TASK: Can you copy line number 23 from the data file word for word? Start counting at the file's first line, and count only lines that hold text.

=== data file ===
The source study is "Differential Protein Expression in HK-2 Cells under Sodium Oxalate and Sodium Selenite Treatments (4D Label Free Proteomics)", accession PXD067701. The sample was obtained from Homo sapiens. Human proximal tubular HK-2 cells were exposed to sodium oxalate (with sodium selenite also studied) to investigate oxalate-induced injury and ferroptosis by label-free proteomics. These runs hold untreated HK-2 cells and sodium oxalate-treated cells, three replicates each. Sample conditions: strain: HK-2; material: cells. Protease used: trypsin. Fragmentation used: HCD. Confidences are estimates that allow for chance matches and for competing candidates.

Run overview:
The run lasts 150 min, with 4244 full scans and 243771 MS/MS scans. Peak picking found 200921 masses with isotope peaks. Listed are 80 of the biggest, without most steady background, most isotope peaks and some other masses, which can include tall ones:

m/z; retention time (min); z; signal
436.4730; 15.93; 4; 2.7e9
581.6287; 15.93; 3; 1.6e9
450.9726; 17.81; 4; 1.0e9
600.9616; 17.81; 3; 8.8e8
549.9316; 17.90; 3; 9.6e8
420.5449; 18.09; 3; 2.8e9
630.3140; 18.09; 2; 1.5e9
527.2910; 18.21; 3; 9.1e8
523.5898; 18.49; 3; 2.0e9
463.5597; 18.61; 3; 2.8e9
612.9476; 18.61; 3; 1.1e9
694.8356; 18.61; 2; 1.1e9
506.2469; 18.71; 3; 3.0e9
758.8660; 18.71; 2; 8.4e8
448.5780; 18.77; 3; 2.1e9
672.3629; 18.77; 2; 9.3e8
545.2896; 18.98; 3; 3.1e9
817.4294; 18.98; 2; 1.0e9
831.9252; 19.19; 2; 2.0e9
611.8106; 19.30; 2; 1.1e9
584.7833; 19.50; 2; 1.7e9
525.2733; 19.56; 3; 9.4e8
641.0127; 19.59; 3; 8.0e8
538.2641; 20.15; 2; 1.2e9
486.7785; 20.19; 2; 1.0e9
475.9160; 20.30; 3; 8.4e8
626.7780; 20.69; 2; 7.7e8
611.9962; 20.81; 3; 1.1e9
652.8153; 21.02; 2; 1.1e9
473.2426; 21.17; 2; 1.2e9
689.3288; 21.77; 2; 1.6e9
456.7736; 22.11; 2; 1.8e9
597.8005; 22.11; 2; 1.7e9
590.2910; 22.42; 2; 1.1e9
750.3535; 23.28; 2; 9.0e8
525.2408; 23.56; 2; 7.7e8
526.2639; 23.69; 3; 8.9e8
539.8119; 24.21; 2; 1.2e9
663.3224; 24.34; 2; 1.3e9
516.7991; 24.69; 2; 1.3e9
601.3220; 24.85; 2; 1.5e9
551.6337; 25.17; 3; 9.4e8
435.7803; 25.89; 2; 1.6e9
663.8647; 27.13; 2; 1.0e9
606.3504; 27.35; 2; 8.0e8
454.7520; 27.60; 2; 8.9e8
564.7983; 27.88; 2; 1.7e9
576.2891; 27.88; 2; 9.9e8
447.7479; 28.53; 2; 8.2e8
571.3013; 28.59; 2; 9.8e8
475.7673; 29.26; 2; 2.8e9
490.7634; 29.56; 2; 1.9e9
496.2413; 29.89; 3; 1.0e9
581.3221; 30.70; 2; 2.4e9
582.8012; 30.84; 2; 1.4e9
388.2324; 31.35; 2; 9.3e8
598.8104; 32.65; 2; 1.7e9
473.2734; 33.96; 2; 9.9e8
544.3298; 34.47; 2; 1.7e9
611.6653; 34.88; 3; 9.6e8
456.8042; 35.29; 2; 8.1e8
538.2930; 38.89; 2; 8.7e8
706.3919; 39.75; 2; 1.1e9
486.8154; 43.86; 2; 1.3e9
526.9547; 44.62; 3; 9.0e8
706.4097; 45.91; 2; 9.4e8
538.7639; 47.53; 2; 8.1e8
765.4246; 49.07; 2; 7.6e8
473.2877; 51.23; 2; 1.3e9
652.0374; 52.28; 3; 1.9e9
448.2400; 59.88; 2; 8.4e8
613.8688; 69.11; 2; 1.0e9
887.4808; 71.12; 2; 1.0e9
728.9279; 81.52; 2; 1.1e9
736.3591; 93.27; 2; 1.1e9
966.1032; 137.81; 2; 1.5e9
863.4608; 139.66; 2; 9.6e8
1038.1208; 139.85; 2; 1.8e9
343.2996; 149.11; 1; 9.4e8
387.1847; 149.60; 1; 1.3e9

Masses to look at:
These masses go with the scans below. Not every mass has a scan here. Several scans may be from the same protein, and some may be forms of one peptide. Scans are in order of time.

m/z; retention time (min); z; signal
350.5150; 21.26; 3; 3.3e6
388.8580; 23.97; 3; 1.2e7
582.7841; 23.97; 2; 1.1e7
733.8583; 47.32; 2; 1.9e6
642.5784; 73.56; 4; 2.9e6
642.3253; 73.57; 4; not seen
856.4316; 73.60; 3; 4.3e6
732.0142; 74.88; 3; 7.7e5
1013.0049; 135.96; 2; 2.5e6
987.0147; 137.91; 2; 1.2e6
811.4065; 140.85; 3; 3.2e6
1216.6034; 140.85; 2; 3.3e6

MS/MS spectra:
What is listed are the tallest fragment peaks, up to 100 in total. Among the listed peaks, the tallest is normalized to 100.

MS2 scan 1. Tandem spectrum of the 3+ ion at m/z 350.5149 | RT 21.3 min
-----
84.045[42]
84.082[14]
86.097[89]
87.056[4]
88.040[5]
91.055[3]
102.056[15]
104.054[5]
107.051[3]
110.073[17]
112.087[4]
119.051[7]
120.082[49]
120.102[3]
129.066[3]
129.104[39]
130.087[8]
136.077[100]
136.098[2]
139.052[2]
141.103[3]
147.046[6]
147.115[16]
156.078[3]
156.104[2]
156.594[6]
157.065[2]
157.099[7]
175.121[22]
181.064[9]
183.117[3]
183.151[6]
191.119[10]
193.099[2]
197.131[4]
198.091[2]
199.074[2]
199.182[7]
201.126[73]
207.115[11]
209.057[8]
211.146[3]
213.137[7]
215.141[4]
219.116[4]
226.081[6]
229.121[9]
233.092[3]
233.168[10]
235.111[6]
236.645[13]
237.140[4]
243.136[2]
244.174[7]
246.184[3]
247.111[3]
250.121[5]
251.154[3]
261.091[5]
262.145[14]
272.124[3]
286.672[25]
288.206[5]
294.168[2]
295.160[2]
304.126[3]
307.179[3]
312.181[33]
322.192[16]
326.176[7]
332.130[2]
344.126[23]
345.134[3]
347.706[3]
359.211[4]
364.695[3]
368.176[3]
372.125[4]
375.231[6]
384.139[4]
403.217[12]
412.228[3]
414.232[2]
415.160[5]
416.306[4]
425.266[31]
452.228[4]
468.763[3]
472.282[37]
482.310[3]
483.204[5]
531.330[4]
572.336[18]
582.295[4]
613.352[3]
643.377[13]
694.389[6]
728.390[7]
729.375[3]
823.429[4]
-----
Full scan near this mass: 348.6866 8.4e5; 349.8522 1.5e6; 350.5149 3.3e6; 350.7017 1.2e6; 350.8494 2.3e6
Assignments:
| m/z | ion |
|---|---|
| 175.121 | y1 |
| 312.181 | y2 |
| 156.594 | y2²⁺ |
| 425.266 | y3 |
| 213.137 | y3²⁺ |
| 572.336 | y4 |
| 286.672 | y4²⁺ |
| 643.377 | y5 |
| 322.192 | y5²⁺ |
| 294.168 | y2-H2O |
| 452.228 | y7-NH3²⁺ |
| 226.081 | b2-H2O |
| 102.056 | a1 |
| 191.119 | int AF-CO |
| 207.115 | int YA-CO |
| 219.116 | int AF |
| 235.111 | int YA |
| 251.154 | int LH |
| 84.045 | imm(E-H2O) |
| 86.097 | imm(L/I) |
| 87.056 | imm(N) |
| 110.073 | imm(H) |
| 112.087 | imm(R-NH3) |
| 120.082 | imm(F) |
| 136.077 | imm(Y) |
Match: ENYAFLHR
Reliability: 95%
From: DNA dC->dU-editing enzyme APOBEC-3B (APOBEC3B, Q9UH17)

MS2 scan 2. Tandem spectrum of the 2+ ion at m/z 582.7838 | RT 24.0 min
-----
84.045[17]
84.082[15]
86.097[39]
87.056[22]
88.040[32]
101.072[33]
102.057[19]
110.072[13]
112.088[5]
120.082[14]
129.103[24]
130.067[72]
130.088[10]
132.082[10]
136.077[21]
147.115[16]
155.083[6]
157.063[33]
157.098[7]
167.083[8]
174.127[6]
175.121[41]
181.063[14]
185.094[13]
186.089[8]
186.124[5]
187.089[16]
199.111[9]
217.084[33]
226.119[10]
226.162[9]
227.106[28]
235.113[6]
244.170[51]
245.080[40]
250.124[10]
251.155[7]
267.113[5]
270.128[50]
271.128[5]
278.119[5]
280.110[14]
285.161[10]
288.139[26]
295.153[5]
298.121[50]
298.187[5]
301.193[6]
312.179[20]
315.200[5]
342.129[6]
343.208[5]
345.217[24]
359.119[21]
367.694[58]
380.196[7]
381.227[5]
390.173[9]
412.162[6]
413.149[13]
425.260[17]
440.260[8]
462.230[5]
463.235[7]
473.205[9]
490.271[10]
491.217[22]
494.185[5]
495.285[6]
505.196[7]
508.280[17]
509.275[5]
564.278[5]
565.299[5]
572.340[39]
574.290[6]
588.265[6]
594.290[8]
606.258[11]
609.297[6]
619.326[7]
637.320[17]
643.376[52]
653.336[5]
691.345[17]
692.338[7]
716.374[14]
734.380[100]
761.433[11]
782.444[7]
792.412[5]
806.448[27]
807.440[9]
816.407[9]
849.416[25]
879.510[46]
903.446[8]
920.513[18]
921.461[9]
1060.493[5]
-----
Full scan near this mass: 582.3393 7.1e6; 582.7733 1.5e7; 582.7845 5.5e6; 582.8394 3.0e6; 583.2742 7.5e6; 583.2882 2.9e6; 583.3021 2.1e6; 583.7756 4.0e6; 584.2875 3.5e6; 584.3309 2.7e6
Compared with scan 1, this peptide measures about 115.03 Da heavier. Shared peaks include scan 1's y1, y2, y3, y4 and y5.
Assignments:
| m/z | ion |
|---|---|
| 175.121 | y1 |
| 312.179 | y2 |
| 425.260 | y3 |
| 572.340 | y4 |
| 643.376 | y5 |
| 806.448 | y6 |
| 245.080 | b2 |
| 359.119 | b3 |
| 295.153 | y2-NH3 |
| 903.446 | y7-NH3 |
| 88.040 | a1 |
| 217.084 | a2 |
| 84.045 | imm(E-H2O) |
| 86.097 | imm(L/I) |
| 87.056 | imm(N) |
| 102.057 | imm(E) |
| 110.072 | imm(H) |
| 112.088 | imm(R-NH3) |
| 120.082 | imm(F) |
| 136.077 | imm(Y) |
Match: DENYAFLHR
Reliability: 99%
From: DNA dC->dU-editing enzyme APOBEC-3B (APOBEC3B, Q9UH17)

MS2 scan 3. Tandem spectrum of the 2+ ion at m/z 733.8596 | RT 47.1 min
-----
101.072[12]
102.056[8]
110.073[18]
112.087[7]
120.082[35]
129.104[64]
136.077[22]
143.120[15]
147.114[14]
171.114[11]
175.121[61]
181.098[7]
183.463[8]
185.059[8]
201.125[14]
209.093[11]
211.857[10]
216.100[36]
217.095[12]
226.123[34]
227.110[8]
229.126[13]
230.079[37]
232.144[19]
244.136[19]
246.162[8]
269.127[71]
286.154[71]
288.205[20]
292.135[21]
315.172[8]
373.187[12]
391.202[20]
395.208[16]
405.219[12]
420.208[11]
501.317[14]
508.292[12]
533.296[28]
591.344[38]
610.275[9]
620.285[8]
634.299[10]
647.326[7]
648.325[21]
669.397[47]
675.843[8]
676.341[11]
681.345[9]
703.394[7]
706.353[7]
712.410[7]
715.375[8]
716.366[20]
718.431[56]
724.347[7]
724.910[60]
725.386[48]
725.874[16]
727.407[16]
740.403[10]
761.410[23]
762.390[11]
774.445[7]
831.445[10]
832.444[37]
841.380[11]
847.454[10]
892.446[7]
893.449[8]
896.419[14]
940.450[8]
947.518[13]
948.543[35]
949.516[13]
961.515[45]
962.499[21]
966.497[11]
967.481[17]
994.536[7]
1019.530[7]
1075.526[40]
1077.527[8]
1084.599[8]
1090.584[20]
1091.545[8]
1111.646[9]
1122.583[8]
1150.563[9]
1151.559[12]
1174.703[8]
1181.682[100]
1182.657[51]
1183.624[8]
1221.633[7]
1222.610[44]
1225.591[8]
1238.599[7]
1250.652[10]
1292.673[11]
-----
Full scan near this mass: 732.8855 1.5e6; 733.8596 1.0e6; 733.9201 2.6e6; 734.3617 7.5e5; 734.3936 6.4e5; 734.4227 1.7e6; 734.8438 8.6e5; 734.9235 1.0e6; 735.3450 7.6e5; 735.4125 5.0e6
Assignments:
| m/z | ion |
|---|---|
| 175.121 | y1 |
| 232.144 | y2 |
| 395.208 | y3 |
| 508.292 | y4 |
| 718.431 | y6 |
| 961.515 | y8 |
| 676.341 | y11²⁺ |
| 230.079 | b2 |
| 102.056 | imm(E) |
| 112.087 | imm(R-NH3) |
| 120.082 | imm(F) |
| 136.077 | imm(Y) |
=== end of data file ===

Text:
831.9252; 19.19; 2; 2.0e9